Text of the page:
Seafood Chowder Pies

Ireland is very fortunate to have such an abundance of fresh seafood - so important as part of a varied and healthy diet. I love to experiment with new recipes, but I still come back to old favourites like fish chowder. I fell in love with seafood chowder on a wet October weekend in Doolin when I moved to Ireland many years ago. I use this basic mixture in several different ways - delish over a baked potato too!

Tremaine’s West Coast Crayfish with Curried Citrus Butter

English mustard powder is a seasoning and cooking condiment made from ground mustard seeds, turmeric and flour. It has a strong, sharp taste that is pungent rather than hot. You can also buy it ready prepared as a paste in a jar. I use English mustard to flavour salad dressings, marinades, basting sauces and any time a little oomph is required. It’s a multi-purpose Pantry Pal.

André's Halloumi, Peach and Chilli Salad

My brother André is the natural gourmand in our family, effortlessly putting ingredients together to create superb meals. After visiting Greece in his early twenties, André came back with a passion for Greek cuisine: rosemary infused lamb, crunchy salads and lots and lots of lemon! As a long distance runner, Greek cuisine is a healthy lifestyle choice. Just not too much baklava and shortbread!

Chow Down Chicken Noodles

This is a great takeawayish recipe, all the tastes and textures of a traditional Chinese, but with extra crunch and veggies. Use skinless boneless chicken thighs for really juicy tender chicken, much better than chicken fillets. You can make this a vegetarian main meal by swapping out the chicken for extra veggies like courgettes and extra peppers. The real ish ingredient is pale dry sherry, also called fino sherry. This is the closest Western equivelant to Chinese sxhaosing wine which is a traditional rice wine.

Monica's Magic Molten Chocolate Pudding

This is my mom's recipe and it is the easiest, most decadent chocolate pudding. It is like a giant chocolate fondant baked in a lasagne type dish. There are two parts to the recipe, a sponge batter and a sauce. These get made separately and then poured into the dish. They curdle and look strange, but during baking they separate and you get chocolate sponge on the top and a rich dark chocolate sauce underneath. Serve warm with cream or ice cream and fresh or frozen berries. Some of the solid ingredients are measured by volume in millilitres, so use your measuring spoons for small amounts and your measuring jug for larger quantitites.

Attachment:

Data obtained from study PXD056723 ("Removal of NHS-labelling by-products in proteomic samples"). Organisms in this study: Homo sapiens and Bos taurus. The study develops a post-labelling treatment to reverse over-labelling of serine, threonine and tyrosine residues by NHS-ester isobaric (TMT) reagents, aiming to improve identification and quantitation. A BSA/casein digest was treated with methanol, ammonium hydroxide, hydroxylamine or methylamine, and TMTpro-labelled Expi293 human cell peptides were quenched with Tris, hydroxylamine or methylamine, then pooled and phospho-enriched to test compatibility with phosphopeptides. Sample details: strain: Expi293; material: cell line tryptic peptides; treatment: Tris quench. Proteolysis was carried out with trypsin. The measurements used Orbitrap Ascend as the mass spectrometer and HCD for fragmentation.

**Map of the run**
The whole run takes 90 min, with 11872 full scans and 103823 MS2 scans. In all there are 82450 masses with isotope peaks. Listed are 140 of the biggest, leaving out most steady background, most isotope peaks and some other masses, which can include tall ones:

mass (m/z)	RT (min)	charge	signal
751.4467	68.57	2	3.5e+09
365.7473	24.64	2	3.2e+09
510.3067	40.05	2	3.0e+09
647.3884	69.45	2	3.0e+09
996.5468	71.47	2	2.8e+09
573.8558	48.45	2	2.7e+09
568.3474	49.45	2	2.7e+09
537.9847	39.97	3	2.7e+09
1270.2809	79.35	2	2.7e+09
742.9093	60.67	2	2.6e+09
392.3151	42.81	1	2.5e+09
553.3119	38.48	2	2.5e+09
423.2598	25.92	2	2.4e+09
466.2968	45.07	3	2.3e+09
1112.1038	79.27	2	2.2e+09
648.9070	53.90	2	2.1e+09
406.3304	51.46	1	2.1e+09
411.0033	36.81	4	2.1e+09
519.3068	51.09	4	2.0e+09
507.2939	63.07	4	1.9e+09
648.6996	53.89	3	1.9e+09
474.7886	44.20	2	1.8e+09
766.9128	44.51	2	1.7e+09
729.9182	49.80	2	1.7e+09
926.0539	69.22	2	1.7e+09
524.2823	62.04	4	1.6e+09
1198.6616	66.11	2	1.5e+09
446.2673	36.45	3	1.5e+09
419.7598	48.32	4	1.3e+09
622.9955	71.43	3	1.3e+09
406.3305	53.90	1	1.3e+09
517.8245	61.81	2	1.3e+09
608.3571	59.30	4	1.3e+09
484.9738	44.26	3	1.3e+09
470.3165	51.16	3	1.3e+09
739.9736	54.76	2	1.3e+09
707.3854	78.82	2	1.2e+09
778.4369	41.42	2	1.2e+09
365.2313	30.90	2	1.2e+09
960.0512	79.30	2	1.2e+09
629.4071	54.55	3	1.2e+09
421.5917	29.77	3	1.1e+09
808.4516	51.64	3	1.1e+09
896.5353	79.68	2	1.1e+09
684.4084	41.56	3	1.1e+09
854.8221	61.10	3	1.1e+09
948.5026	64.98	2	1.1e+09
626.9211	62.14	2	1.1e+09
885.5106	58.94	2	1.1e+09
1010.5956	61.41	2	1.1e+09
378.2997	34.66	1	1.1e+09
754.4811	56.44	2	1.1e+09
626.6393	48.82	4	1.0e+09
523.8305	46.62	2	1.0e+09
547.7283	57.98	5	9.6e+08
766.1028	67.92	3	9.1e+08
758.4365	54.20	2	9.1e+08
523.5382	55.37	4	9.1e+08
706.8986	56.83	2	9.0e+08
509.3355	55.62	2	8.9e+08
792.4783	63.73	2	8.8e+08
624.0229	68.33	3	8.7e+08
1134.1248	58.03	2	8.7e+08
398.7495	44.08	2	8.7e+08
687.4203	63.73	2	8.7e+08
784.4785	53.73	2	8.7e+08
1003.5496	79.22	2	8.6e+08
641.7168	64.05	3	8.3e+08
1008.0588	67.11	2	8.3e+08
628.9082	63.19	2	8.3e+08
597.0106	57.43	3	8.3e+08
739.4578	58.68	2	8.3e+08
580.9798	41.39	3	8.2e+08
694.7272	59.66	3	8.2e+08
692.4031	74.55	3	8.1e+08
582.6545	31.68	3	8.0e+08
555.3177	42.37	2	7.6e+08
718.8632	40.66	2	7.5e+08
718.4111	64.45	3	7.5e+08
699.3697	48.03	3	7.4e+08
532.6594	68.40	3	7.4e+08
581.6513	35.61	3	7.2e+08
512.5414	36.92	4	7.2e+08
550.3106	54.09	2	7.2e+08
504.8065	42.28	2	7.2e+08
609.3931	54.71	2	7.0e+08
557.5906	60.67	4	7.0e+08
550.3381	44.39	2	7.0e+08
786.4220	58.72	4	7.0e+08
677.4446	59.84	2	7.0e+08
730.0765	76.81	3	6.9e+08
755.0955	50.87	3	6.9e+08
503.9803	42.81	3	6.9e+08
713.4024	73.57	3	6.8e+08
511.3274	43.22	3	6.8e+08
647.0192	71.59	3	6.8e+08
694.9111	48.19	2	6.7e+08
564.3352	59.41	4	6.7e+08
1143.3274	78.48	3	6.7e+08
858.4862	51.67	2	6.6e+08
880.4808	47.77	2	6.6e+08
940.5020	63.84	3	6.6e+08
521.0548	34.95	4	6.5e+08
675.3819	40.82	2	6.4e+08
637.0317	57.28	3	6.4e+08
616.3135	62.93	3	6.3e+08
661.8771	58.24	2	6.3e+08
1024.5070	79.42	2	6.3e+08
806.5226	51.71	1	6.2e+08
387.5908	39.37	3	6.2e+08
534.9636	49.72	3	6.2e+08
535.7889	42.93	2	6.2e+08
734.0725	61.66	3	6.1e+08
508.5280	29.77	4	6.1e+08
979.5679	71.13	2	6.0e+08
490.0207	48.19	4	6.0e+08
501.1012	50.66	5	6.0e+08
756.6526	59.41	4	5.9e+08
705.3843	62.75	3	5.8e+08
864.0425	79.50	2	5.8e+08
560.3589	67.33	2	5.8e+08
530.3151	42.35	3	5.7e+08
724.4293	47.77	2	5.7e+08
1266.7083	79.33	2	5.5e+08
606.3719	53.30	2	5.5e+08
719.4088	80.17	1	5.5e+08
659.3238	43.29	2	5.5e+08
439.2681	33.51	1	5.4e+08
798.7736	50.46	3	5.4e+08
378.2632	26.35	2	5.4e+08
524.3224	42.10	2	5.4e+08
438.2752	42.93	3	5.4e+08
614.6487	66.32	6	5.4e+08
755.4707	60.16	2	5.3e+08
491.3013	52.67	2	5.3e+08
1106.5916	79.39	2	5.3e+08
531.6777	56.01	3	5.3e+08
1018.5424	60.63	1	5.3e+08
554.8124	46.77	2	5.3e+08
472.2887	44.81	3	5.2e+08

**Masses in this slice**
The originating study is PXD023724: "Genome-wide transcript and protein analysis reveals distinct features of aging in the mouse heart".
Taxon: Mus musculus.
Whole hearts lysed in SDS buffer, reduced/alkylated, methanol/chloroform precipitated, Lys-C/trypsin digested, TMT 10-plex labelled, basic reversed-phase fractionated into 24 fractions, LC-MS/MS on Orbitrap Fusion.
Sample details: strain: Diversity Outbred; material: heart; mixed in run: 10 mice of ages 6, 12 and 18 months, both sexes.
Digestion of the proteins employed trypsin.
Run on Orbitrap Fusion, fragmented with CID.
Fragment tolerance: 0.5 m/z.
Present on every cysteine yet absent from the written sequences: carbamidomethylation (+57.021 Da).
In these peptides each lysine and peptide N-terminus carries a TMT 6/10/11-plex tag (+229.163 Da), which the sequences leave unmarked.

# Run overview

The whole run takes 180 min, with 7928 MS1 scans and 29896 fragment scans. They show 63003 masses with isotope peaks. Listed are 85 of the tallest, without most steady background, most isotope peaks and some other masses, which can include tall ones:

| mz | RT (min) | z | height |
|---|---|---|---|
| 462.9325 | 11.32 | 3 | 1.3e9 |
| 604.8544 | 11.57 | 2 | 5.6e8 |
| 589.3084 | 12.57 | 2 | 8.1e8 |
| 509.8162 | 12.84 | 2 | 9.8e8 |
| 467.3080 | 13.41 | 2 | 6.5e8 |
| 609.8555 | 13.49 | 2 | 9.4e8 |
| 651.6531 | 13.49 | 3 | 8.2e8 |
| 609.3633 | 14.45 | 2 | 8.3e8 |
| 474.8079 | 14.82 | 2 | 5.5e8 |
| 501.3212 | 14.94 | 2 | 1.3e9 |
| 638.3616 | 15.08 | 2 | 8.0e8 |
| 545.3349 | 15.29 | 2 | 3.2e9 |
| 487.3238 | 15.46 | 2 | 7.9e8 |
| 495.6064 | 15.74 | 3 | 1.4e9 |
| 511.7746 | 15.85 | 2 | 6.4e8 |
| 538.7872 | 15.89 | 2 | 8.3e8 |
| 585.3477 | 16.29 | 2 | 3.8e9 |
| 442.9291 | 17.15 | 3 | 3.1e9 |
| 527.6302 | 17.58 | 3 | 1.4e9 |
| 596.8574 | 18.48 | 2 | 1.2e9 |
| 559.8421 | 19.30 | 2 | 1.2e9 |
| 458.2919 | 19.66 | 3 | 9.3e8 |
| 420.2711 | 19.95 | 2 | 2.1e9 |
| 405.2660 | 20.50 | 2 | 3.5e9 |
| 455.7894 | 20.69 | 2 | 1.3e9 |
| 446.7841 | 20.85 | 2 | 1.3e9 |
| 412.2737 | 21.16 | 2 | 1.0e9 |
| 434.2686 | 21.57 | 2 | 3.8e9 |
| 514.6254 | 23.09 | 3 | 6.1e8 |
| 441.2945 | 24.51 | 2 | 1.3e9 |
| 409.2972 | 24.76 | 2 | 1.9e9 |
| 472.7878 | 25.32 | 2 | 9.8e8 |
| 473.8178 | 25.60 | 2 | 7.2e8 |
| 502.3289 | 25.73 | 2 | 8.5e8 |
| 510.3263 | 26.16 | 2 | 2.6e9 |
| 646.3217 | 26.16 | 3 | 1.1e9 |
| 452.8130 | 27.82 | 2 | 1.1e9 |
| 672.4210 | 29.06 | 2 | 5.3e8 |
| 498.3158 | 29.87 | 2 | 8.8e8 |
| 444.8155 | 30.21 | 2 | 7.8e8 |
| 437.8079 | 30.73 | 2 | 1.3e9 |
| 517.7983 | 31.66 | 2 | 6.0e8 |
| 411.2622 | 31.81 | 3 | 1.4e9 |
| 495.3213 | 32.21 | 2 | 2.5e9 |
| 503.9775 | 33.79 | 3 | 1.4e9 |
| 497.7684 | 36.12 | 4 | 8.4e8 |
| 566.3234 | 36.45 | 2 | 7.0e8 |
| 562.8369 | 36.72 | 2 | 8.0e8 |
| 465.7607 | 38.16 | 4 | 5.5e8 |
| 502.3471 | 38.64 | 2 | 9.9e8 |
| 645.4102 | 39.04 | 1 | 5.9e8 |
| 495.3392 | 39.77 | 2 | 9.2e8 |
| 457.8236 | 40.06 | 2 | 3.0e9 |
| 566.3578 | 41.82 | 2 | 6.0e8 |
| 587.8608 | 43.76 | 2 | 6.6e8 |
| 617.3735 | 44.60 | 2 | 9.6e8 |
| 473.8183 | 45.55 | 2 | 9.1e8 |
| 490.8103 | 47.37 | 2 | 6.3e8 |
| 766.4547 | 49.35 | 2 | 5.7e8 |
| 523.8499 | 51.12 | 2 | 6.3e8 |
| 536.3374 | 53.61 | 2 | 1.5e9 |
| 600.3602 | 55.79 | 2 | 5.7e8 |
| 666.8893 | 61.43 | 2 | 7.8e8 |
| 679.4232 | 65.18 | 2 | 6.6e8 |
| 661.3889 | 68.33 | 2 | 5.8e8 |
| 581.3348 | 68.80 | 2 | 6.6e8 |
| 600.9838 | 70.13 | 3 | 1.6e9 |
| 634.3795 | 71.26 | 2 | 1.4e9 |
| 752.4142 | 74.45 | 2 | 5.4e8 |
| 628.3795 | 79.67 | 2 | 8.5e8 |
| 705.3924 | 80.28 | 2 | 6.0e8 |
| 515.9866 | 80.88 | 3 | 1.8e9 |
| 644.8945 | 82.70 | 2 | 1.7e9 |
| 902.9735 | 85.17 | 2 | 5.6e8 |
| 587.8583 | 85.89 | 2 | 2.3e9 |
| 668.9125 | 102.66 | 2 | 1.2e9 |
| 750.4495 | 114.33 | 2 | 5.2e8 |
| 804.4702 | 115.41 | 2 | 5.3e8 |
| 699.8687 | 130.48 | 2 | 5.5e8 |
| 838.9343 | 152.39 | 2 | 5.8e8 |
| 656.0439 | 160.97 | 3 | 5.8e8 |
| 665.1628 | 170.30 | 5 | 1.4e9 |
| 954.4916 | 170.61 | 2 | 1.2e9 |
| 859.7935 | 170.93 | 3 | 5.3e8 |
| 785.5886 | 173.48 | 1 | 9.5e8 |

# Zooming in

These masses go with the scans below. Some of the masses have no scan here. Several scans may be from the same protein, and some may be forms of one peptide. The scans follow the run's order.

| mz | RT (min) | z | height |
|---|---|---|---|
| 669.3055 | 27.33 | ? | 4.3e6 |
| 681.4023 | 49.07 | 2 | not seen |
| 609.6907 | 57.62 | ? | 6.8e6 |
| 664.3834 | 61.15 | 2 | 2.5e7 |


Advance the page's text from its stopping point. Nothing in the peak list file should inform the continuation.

Exotic Fruit Salad With Aromatic Syrup

It can be tricky to find a dessert to finish off an Asian meal. Fresh exotic fruit is the ideal choice, but sometimes we want a little decadent touch. This delicious syrup is heavenly, my students go gaga over it. Make extra and keep in a clean screw top jar in the fridge for 2 weeks. Heat up and serve with vanilla ice cream - delish! The ish factor are the aromatic spices and lime juice used in the syrup.

Brie, Nut and Ginger Wheel

Great for sharing between two for Valentine's Day or as an appetizer or dessert during a dinner party

Baked filled pumpkin

This is one of my favourite recipes- it looks really fun and the flavour combination is really moreish. I have had students get up in the middle of the night to eat the leftovers of this recipe!

Boerewors Kofta and Cherry Tomato Chutney

Coriander is a spice that permeates South African cooking, from our traditional boerewors sausage through to our cured meat speciality, biltong. The seeds have quite a different flavour from the fresh leaves. To get the most flavour, dry fry the whole seeds until you can smell them, then grind them down with a mortar and pestle or in a spice grinder.

Superfood Slaw

When I first moved to Ireland I was baffled and slightly horrified by the coleslaw/ham and coleslaw/cheese combo. In South Africa I'd only ever had coleslaw as a salad with a 'braai' (BBQ). Now I secretly enjoy this mayonnaisey concoction on a crusty roll! A real superfood, cabbage is such an integral part of Irish cuisine that I decided to give coleslaw the ish makeover. Use red cabbage, add another Irish superfood-seaweed- and lots super seeds and sprouted seeds and you have a super slaw. The dressing in this recipe is a lighter, zingier alternative to plain mayonnaise.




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